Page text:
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State land release would moderate real estate prices: Experts


Comments / 1934 Views / Thursday, 15 September 2016 00:05


3From left: Guardian Group  CEO Ruvini Fernando, Western Region Megapolis Project  Head of Investments Nayana Mawilmada , CHEC Port City Colombo Consultant Thilan Wijesinghe  and  John Keells Holdings Property Sector President Suresh Rajendra  - Pic by Lasantha Kumara

 

Realising Megapolis ambitions will depend on the faster release of State land for more accessibly-priced real estate development and strong policy cohesiveness for implementation, experts said yesterday as the Government prepares to roll out fresh urban investment projects. Addressing a special forum by Guardian Acuity Asset Management titled ‘Investment Opportunities from the Western Region Megapolis Plan’, top experts, including TW Corp Chairman Thilan Wijesinghe and Suresh Rajendra of JKH who oversees the property segment of the blue chip conglomerate, noted that they were significantly encouraged by the steps taken by the Government recently. 

However, they emphasised the need for stronger policy planning and implementation, which would include a focus on rapidly releasing State-owned land for private sector development. 

“Over the past few years land prices in Colombo have been increasing at unsustainable rates because the Government has created a bottleneck to release land. Unless land release is improved quickly the overpriced rates make it impractical for companies to invest in ventures. Employment, investment and even tourism would be affected by this,” Wijesinghe told the gathering. 

He insisted that if the Government releases land then tourists who currently spend 1.5 nights in Colombo would increase it to three or four nights, raising revenues rapidly and attracting more tourists. Cheaper real estate would also attract more investors who would set up their offices in the capital and attract higher paid workers. The eventual goal of the Government should be to attract a multinational company to set up headquarters in Colombo to leverage development as the most liveable city in South Asia.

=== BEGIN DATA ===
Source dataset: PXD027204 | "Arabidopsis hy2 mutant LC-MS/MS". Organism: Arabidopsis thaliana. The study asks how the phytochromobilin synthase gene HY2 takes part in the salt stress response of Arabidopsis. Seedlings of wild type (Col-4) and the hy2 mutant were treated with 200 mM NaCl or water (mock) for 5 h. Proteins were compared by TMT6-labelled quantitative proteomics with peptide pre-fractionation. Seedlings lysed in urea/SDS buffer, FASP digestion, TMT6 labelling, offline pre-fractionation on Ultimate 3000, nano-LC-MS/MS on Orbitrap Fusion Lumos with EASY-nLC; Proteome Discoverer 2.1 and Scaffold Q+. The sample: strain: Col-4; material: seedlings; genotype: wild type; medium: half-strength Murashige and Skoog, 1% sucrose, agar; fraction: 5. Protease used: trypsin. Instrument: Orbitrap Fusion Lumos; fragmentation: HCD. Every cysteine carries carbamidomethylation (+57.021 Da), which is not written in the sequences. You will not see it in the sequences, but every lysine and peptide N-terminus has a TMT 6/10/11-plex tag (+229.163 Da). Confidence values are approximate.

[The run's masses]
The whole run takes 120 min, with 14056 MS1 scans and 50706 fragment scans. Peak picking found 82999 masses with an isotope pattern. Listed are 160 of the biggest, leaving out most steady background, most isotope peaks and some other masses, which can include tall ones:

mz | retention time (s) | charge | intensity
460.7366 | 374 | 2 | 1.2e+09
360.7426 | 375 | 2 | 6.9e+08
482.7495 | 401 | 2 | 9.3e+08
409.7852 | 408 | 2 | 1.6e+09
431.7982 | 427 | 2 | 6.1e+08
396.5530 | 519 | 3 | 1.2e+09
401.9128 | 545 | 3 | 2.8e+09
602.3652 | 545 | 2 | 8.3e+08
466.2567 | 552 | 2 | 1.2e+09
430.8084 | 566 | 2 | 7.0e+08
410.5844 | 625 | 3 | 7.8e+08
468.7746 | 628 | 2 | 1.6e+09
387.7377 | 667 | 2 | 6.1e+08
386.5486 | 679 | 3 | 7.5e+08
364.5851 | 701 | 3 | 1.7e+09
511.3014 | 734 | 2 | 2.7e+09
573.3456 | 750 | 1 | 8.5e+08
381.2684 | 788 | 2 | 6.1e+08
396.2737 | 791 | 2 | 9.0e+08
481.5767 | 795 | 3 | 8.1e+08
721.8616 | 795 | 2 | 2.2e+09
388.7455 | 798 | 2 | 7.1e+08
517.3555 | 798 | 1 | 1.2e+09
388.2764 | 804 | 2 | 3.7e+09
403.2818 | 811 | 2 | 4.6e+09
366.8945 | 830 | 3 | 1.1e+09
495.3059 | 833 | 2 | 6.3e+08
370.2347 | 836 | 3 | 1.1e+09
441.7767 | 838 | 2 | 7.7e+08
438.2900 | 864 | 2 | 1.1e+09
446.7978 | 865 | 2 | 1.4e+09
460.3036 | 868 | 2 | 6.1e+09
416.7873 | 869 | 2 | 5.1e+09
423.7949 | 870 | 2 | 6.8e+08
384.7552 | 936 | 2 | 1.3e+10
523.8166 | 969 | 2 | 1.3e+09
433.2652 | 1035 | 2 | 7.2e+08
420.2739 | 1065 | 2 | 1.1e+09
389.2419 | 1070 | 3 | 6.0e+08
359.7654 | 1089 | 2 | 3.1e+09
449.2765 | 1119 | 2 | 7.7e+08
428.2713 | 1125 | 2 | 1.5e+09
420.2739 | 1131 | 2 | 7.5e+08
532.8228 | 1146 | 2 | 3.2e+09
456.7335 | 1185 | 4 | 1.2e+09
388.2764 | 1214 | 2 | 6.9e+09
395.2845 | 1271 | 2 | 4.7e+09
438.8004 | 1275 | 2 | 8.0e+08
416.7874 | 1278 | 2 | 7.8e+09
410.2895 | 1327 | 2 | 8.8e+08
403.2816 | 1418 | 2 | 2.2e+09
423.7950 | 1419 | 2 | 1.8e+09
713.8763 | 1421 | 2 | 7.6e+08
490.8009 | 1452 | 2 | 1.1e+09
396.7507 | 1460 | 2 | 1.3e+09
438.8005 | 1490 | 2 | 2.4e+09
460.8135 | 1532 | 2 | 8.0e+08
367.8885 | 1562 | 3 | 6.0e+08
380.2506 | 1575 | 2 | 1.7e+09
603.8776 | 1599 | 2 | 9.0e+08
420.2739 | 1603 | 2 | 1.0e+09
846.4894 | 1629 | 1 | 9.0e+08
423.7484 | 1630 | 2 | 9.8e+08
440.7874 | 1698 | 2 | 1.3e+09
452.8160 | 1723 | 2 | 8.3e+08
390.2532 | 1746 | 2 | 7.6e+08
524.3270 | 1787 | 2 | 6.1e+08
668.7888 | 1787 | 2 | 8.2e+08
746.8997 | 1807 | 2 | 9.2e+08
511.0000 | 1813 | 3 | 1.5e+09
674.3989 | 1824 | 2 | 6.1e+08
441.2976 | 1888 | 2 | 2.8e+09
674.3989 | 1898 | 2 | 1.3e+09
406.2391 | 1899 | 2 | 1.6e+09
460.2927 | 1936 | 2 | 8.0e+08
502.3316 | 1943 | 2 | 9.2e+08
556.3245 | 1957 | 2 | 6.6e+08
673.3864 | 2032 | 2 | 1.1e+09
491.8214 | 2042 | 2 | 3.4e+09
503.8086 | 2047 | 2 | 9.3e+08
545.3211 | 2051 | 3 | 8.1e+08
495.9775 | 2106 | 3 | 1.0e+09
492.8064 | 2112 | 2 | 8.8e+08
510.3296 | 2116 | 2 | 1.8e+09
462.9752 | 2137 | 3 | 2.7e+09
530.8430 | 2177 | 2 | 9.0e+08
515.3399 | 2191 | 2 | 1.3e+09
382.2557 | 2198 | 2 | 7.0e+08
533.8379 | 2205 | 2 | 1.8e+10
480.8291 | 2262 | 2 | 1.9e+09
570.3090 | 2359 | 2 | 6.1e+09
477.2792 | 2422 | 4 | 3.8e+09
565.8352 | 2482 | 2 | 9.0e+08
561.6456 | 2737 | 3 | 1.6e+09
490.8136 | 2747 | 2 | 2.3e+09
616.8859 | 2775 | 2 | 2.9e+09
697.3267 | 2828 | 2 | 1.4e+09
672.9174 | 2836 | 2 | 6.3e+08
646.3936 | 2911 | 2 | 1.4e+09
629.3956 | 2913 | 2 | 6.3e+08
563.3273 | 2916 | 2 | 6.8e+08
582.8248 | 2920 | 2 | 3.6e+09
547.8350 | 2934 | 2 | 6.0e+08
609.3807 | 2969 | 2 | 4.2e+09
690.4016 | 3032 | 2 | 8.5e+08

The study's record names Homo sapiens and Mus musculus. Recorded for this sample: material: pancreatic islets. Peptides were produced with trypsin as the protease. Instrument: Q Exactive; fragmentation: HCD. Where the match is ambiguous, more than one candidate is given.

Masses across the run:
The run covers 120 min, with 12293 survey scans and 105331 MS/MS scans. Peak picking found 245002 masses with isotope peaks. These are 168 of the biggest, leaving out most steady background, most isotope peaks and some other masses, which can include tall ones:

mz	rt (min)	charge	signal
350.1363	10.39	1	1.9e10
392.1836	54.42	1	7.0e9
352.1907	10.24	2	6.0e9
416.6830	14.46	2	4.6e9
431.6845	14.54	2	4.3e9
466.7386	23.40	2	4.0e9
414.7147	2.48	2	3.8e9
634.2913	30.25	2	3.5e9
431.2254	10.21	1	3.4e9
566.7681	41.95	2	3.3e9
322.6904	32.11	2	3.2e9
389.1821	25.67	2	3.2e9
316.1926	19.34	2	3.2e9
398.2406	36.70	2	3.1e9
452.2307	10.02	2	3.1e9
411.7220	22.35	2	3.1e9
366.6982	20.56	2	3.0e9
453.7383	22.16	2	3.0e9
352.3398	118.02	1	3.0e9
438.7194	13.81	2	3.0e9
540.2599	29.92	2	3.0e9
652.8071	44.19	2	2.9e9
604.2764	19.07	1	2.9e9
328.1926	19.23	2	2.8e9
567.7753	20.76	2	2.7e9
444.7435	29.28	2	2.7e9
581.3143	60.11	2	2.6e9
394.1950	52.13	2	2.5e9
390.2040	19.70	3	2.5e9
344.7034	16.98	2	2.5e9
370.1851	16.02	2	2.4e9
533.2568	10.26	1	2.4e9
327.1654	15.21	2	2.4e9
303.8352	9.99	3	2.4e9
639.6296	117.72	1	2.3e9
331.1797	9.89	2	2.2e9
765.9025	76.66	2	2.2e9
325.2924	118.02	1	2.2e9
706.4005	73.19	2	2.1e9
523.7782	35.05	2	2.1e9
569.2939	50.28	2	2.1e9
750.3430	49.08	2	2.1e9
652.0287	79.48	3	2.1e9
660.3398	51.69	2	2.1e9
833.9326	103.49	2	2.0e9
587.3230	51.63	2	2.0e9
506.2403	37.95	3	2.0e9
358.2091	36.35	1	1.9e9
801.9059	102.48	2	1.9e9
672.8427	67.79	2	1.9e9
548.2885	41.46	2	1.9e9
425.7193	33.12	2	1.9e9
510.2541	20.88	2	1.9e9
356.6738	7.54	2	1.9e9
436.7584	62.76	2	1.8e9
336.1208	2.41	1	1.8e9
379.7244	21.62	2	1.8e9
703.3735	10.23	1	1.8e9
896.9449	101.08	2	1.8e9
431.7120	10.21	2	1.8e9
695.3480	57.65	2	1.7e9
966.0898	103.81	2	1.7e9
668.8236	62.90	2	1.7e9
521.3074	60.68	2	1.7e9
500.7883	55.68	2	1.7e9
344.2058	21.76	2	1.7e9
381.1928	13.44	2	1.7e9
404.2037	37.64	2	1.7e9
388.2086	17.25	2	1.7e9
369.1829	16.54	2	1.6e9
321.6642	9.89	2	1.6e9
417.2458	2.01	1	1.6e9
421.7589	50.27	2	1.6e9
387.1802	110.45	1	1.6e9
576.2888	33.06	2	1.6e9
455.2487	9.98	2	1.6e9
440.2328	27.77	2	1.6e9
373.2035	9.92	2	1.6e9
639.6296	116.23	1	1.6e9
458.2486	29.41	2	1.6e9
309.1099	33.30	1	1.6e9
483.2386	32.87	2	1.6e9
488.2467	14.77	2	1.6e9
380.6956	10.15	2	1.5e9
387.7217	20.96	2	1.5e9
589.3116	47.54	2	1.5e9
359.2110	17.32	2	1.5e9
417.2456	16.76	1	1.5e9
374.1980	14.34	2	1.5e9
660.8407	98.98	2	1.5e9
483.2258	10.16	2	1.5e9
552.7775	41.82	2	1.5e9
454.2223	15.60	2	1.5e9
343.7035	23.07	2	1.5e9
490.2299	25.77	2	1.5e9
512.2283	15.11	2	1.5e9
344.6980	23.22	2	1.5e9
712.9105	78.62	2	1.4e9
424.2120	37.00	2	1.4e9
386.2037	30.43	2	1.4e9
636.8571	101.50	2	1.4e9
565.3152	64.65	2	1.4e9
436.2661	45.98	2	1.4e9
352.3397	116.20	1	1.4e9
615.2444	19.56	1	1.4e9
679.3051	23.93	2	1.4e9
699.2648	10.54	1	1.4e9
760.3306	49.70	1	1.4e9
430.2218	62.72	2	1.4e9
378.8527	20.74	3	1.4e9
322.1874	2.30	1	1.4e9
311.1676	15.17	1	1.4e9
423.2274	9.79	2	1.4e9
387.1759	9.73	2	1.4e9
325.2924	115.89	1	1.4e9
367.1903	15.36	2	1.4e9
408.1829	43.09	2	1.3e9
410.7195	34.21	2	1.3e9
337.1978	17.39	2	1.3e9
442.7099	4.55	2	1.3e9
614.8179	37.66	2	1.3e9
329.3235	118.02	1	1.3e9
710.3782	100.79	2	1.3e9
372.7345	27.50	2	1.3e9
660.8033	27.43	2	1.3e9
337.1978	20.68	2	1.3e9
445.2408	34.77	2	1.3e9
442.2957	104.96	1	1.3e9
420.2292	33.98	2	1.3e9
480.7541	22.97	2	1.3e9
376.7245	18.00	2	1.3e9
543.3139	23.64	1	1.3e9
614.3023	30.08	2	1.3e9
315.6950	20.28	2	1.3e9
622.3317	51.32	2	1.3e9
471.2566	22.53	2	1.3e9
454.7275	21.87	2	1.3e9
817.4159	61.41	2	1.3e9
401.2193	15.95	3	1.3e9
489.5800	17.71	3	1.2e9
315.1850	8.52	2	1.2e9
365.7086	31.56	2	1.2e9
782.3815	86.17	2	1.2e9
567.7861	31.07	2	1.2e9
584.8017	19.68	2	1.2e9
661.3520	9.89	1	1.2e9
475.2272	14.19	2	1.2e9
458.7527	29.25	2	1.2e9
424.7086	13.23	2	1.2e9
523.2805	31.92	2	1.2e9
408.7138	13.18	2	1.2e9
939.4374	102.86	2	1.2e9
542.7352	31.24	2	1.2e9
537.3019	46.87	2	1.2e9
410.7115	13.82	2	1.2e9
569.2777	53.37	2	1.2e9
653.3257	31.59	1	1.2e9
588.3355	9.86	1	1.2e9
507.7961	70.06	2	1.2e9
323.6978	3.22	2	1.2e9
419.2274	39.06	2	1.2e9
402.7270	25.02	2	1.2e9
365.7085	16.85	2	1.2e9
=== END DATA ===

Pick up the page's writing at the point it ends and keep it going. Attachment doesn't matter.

“Our execution is very poor. There is a significant delay in implementing FDI projects and we need to resolve these issues. The upcoming Budget should ideally set the right policy consistency for investment. Our sequencing of projects and timeframes should also improve,” he added.   

Megapolis Projects Head of Investment Nayana Mawilmada concurred with the experts but insisted that the Government would establish structures including a Megapolis Authority in the coming months to manage and implement projects.    

“Sri Lanka is absolutely at an inflection point in its history. In the next five we could completely take off or mess it up royally so I think we need to converge to create this success story. I think we have a very ambitious plan, obviously, and we are looking at structural transformation but I think what that translates into is a whole new area of interesting investment opportunities,” he said.    

 “We are trying to engineer a structure for the city that can sustain us for the next 50 years. To contain sprawl we have to protect our natural resources including wetlands, forest and agriculture and we need to basically keep it that way. We need to restore and celebrate the amazing historic assets we have, manage the congestion, concentrate industries so we can better manage pollution and make it more efficient to invest in Sri Lanka.” 

The current goal of most Sri Lankans to build separate houses for their families is unrealistic as it uses up too much precious land resource, increases traffic and leaks workers to the periphery of the capital, Mawilmada said  

“We need to seriously look at housing, concentrating and densifying housing. We are looking at creating an enabling environment for complete economic transformation and Colombo is basically the canvas that this will play out on. The idea is to create a network of cities in the Western Province, which together form the most competitive liveable enclave in the Indian Ocean. So there is a lot of work to be done and it will be a long-term process.” 

The light rail system to be built with Japanese assistance of $ 1.2 billion is the biggest project under the Megapolis so far but it is likely to be the first in a long list of extensive ventures to be rolled out over the next few months. 

The Megapolis Authority is also expected to have the power to call for and approve its own projects independent of the Board of Investment (BOI). 

“We are putting together the legislation to establish a new apex institution called the Megapolis Authority and we are just launching into detailed feasibility on some of these investments and there will be policy reforms that need to come into place. We are starting to package these projects, which will come out in the coming months. But make no mistake this will be an extremely challenging job.” 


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